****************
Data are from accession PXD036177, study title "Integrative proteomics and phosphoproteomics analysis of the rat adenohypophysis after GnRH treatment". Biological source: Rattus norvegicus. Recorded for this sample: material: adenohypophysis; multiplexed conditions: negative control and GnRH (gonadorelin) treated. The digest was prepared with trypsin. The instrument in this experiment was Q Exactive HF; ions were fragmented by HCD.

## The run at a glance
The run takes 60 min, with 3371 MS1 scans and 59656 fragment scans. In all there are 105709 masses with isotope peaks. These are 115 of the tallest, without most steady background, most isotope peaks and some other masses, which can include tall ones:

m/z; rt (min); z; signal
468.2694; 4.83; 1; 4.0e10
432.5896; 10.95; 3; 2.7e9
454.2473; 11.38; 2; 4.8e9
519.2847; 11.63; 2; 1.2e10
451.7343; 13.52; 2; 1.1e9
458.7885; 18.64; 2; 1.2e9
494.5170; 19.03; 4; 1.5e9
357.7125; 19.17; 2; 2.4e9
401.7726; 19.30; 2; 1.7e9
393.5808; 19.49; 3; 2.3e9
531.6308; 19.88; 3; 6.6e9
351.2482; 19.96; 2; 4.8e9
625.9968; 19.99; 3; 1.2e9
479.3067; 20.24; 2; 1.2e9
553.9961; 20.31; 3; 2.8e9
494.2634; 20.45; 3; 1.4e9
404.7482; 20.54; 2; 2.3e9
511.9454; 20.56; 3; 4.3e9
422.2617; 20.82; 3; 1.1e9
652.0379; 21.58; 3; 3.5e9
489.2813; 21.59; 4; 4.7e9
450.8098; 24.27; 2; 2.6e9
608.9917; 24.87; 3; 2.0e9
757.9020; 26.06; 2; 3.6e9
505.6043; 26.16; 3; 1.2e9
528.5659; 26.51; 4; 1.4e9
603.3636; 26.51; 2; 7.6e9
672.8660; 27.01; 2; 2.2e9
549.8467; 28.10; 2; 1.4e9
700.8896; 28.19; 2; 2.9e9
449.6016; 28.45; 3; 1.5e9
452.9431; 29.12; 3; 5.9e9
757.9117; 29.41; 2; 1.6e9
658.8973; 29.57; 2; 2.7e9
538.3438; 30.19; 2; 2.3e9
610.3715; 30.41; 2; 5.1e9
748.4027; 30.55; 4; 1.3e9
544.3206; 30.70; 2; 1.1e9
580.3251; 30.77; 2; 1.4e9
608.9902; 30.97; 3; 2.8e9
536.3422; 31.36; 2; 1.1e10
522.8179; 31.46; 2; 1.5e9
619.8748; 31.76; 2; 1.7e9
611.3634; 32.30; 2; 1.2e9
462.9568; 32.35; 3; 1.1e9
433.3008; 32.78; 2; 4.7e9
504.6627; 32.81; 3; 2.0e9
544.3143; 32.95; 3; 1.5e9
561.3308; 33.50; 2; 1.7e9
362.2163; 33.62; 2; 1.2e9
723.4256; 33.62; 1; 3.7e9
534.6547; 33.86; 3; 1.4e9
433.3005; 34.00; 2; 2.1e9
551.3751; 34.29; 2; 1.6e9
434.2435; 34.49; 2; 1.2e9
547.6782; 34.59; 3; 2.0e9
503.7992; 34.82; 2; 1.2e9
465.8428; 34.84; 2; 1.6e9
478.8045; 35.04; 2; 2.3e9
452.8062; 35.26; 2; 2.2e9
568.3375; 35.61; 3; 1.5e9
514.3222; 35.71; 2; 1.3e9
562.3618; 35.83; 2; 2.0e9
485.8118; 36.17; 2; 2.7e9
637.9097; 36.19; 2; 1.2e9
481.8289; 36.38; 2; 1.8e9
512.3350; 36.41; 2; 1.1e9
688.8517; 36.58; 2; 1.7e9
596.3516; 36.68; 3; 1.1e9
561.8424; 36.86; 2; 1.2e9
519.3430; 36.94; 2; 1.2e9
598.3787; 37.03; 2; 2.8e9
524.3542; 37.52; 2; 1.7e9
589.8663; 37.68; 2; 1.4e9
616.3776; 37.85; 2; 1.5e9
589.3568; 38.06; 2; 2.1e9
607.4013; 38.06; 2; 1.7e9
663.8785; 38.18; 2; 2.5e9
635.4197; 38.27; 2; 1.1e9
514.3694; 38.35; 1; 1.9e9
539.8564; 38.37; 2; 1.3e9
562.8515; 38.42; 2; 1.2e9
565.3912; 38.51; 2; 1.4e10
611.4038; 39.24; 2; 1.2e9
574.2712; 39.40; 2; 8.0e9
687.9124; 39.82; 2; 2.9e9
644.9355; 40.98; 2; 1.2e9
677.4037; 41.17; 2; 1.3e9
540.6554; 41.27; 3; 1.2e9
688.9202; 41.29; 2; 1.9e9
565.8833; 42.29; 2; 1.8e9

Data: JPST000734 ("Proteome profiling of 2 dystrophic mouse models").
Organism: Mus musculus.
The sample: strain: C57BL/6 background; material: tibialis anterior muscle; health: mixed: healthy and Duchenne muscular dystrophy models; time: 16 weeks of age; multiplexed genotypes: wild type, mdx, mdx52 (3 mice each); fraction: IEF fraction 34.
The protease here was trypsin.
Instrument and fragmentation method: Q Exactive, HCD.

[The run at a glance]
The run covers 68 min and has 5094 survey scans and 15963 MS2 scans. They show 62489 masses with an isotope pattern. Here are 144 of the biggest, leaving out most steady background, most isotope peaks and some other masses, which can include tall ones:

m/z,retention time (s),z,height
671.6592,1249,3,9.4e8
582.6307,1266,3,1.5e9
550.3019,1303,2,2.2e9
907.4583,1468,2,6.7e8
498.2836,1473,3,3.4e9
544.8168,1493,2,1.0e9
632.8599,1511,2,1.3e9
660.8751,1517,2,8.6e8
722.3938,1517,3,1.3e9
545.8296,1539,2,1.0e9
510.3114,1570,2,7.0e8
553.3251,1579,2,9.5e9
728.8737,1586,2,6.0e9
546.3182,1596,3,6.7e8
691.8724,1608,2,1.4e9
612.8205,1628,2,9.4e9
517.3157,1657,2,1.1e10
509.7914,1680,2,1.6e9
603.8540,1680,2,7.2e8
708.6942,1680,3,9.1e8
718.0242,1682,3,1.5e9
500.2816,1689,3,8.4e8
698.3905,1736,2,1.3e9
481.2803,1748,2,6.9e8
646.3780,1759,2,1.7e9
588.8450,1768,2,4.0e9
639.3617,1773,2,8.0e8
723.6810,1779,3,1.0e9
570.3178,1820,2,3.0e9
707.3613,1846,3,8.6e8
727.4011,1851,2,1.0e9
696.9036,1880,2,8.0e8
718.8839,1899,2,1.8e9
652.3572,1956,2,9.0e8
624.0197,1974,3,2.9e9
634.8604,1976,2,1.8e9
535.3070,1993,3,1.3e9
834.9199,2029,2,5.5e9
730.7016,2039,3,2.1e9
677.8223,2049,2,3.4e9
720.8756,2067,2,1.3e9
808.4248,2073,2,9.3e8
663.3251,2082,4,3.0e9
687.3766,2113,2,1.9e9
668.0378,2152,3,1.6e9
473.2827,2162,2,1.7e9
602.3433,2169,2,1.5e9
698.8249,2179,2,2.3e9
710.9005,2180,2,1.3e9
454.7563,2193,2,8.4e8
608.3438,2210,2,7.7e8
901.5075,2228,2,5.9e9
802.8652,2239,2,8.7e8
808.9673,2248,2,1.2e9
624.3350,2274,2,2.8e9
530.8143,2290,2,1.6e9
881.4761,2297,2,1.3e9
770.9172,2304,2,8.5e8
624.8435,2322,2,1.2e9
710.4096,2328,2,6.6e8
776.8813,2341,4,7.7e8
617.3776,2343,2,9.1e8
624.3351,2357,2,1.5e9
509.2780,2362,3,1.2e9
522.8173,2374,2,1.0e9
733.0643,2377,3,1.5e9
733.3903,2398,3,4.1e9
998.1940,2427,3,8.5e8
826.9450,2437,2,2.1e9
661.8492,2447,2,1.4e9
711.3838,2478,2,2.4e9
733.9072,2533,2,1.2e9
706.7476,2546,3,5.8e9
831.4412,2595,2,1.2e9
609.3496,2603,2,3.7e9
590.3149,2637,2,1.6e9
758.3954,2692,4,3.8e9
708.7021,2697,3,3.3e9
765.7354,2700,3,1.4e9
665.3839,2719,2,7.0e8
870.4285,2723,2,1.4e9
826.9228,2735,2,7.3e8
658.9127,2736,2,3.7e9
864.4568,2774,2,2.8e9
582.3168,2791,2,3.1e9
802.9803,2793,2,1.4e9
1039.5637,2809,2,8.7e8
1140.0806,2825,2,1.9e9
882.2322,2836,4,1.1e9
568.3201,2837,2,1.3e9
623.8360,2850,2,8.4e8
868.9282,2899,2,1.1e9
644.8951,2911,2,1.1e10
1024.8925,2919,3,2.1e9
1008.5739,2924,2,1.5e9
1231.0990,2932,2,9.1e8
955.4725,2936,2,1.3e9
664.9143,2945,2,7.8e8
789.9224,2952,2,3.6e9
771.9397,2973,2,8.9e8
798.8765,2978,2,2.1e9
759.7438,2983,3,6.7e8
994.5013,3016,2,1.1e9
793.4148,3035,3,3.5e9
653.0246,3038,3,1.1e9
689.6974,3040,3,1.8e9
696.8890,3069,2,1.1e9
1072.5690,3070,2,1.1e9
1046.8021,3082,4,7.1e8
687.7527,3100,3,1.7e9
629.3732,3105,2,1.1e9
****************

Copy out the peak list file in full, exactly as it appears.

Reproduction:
Data are from accession PXD036177, study title "Integrative proteomics and phosphoproteomics analysis of the rat adenohypophysis after GnRH treatment". Biological source: Rattus norvegicus. Recorded for this sample: material: adenohypophysis; multiplexed conditions: negative control and GnRH (gonadorelin) treated. The digest was prepared with trypsin. The instrument in this experiment was Q Exactive HF; ions were fragmented by HCD.

## The run at a glance
The run takes 60 min, with 3371 MS1 scans and 59656 fragment scans. In all there are 105709 masses with isotope peaks. These are 115 of the tallest, without most steady background, most isotope peaks and some other masses, which can include tall ones:

m/z; rt (min); z; signal
468.2694; 4.83; 1; 4.0e10
432.5896; 10.95; 3; 2.7e9
454.2473; 11.38; 2; 4.8e9
519.2847; 11.63; 2; 1.2e10
451.7343; 13.52; 2; 1.1e9
458.7885; 18.64; 2; 1.2e9
494.5170; 19.03; 4; 1.5e9
357.7125; 19.17; 2; 2.4e9
401.7726; 19.30; 2; 1.7e9
393.5808; 19.49; 3; 2.3e9
531.6308; 19.88; 3; 6.6e9
351.2482; 19.96; 2; 4.8e9
625.9968; 19.99; 3; 1.2e9
479.3067; 20.24; 2; 1.2e9
553.9961; 20.31; 3; 2.8e9
494.2634; 20.45; 3; 1.4e9
404.7482; 20.54; 2; 2.3e9
511.9454; 20.56; 3; 4.3e9
422.2617; 20.82; 3; 1.1e9
652.0379; 21.58; 3; 3.5e9
489.2813; 21.59; 4; 4.7e9
450.8098; 24.27; 2; 2.6e9
608.9917; 24.87; 3; 2.0e9
757.9020; 26.06; 2; 3.6e9
505.6043; 26.16; 3; 1.2e9
528.5659; 26.51; 4; 1.4e9
603.3636; 26.51; 2; 7.6e9
672.8660; 27.01; 2; 2.2e9
549.8467; 28.10; 2; 1.4e9
700.8896; 28.19; 2; 2.9e9
449.6016; 28.45; 3; 1.5e9
452.9431; 29.12; 3; 5.9e9
757.9117; 29.41; 2; 1.6e9
658.8973; 29.57; 2; 2.7e9
538.3438; 30.19; 2; 2.3e9
610.3715; 30.41; 2; 5.1e9
748.4027; 30.55; 4; 1.3e9
544.3206; 30.70; 2; 1.1e9
580.3251; 30.77; 2; 1.4e9
608.9902; 30.97; 3; 2.8e9
536.3422; 31.36; 2; 1.1e10
522.8179; 31.46; 2; 1.5e9
619.8748; 31.76; 2; 1.7e9
611.3634; 32.30; 2; 1.2e9
462.9568; 32.35; 3; 1.1e9
433.3008; 32.78; 2; 4.7e9
504.6627; 32.81; 3; 2.0e9
544.3143; 32.95; 3; 1.5e9
561.3308; 33.50; 2; 1.7e9
362.2163; 33.62; 2; 1.2e9
723.4256; 33.62; 1; 3.7e9
534.6547; 33.86; 3; 1.4e9
433.3005; 34.00; 2; 2.1e9
551.3751; 34.29; 2; 1.6e9
434.2435; 34.49; 2; 1.2e9
547.6782; 34.59; 3; 2.0e9
503.7992; 34.82; 2; 1.2e9
465.8428; 34.84; 2; 1.6e9
478.8045; 35.04; 2; 2.3e9
452.8062; 35.26; 2; 2.2e9
568.3375; 35.61; 3; 1.5e9
514.3222; 35.71; 2; 1.3e9
562.3618; 35.83; 2; 2.0e9
485.8118; 36.17; 2; 2.7e9
637.9097; 36.19; 2; 1.2e9
481.8289; 36.38; 2; 1.8e9
512.3350; 36.41; 2; 1.1e9
688.8517; 36.58; 2; 1.7e9
596.3516; 36.68; 3; 1.1e9
561.8424; 36.86; 2; 1.2e9
519.3430; 36.94; 2; 1.2e9
598.3787; 37.03; 2; 2.8e9
524.3542; 37.52; 2; 1.7e9
589.8663; 37.68; 2; 1.4e9
616.3776; 37.85; 2; 1.5e9
589.3568; 38.06; 2; 2.1e9
607.4013; 38.06; 2; 1.7e9
663.8785; 38.18; 2; 2.5e9
635.4197; 38.27; 2; 1.1e9
514.3694; 38.35; 1; 1.9e9
539.8564; 38.37; 2; 1.3e9
562.8515; 38.42; 2; 1.2e9
565.3912; 38.51; 2; 1.4e10
611.4038; 39.24; 2; 1.2e9
574.2712; 39.40; 2; 8.0e9
687.9124; 39.82; 2; 2.9e9
644.9355; 40.98; 2; 1.2e9
677.4037; 41.17; 2; 1.3e9
540.6554; 41.27; 3; 1.2e9
688.9202; 41.29; 2; 1.9e9
565.8833; 42.29; 2; 1.8e9

Data: JPST000734 ("Proteome profiling of 2 dystrophic mouse models").
Organism: Mus musculus.
The sample: strain: C57BL/6 background; material: tibialis anterior muscle; health: mixed: healthy and Duchenne muscular dystrophy models; time: 16 weeks of age; multiplexed genotypes: wild type, mdx, mdx52 (3 mice each); fraction: IEF fraction 34.
The protease here was trypsin.
Instrument and fragmentation method: Q Exactive, HCD.

[The run at a glance]
The run covers 68 min and has 5094 survey scans and 15963 MS2 scans. They show 62489 masses with an isotope pattern. Here are 144 of the biggest, leaving out most steady background, most isotope peaks and some other masses, which can include tall ones:

m/z,retention time (s),z,height
671.6592,1249,3,9.4e8
582.6307,1266,3,1.5e9
550.3019,1303,2,2.2e9
907.4583,1468,2,6.7e8
498.2836,1473,3,3.4e9
544.8168,1493,2,1.0e9
632.8599,1511,2,1.3e9
660.8751,1517,2,8.6e8
722.3938,1517,3,1.3e9
545.8296,1539,2,1.0e9
510.3114,1570,2,7.0e8
553.3251,1579,2,9.5e9
728.8737,1586,2,6.0e9
546.3182,1596,3,6.7e8
691.8724,1608,2,1.4e9
612.8205,1628,2,9.4e9
517.3157,1657,2,1.1e10
509.7914,1680,2,1.6e9
603.8540,1680,2,7.2e8
708.6942,1680,3,9.1e8
718.0242,1682,3,1.5e9
500.2816,1689,3,8.4e8
698.3905,1736,2,1.3e9
481.2803,1748,2,6.9e8
646.3780,1759,2,1.7e9
588.8450,1768,2,4.0e9
639.3617,1773,2,8.0e8
723.6810,1779,3,1.0e9
570.3178,1820,2,3.0e9
707.3613,1846,3,8.6e8
727.4011,1851,2,1.0e9
696.9036,1880,2,8.0e8
718.8839,1899,2,1.8e9
652.3572,1956,2,9.0e8
624.0197,1974,3,2.9e9
634.8604,1976,2,1.8e9
535.3070,1993,3,1.3e9
834.9199,2029,2,5.5e9
730.7016,2039,3,2.1e9
677.8223,2049,2,3.4e9
720.8756,2067,2,1.3e9
808.4248,2073,2,9.3e8
663.3251,2082,4,3.0e9
687.3766,2113,2,1.9e9
668.0378,2152,3,1.6e9
473.2827,2162,2,1.7e9
602.3433,2169,2,1.5e9
698.8249,2179,2,2.3e9
710.9005,2180,2,1.3e9
454.7563,2193,2,8.4e8
608.3438,2210,2,7.7e8
901.5075,2228,2,5.9e9
802.8652,2239,2,8.7e8
808.9673,2248,2,1.2e9
624.3350,2274,2,2.8e9
530.8143,2290,2,1.6e9
881.4761,2297,2,1.3e9
770.9172,2304,2,8.5e8
624.8435,2322,2,1.2e9
710.4096,2328,2,6.6e8
776.8813,2341,4,7.7e8
617.3776,2343,2,9.1e8
624.3351,2357,2,1.5e9
509.2780,2362,3,1.2e9
522.8173,2374,2,1.0e9
733.0643,2377,3,1.5e9
733.3903,2398,3,4.1e9
998.1940,2427,3,8.5e8
826.9450,2437,2,2.1e9
661.8492,2447,2,1.4e9
711.3838,2478,2,2.4e9
733.9072,2533,2,1.2e9
706.7476,2546,3,5.8e9
831.4412,2595,2,1.2e9
609.3496,2603,2,3.7e9
590.3149,2637,2,1.6e9
758.3954,2692,4,3.8e9
708.7021,2697,3,3.3e9
765.7354,2700,3,1.4e9
665.3839,2719,2,7.0e8
870.4285,2723,2,1.4e9
826.9228,2735,2,7.3e8
658.9127,2736,2,3.7e9
864.4568,2774,2,2.8e9
582.3168,2791,2,3.1e9
802.9803,2793,2,1.4e9
1039.5637,2809,2,8.7e8
1140.0806,2825,2,1.9e9
882.2322,2836,4,1.1e9
568.3201,2837,2,1.3e9
623.8360,2850,2,8.4e8
868.9282,2899,2,1.1e9
644.8951,2911,2,1.1e10
1024.8925,2919,3,2.1e9
1008.5739,2924,2,1.5e9
1231.0990,2932,2,9.1e8
955.4725,2936,2,1.3e9
664.9143,2945,2,7.8e8
789.9224,2952,2,3.6e9
771.9397,2973,2,8.9e8
798.8765,2978,2,2.1e9
759.7438,2983,3,6.7e8
994.5013,3016,2,1.1e9
793.4148,3035,3,3.5e9
653.0246,3038,3,1.1e9
689.6974,3040,3,1.8e9
696.8890,3069,2,1.1e9
1072.5690,3070,2,1.1e9
1046.8021,3082,4,7.1e8
687.7527,3100,3,1.7e9
629.3732,3105,2,1.1e9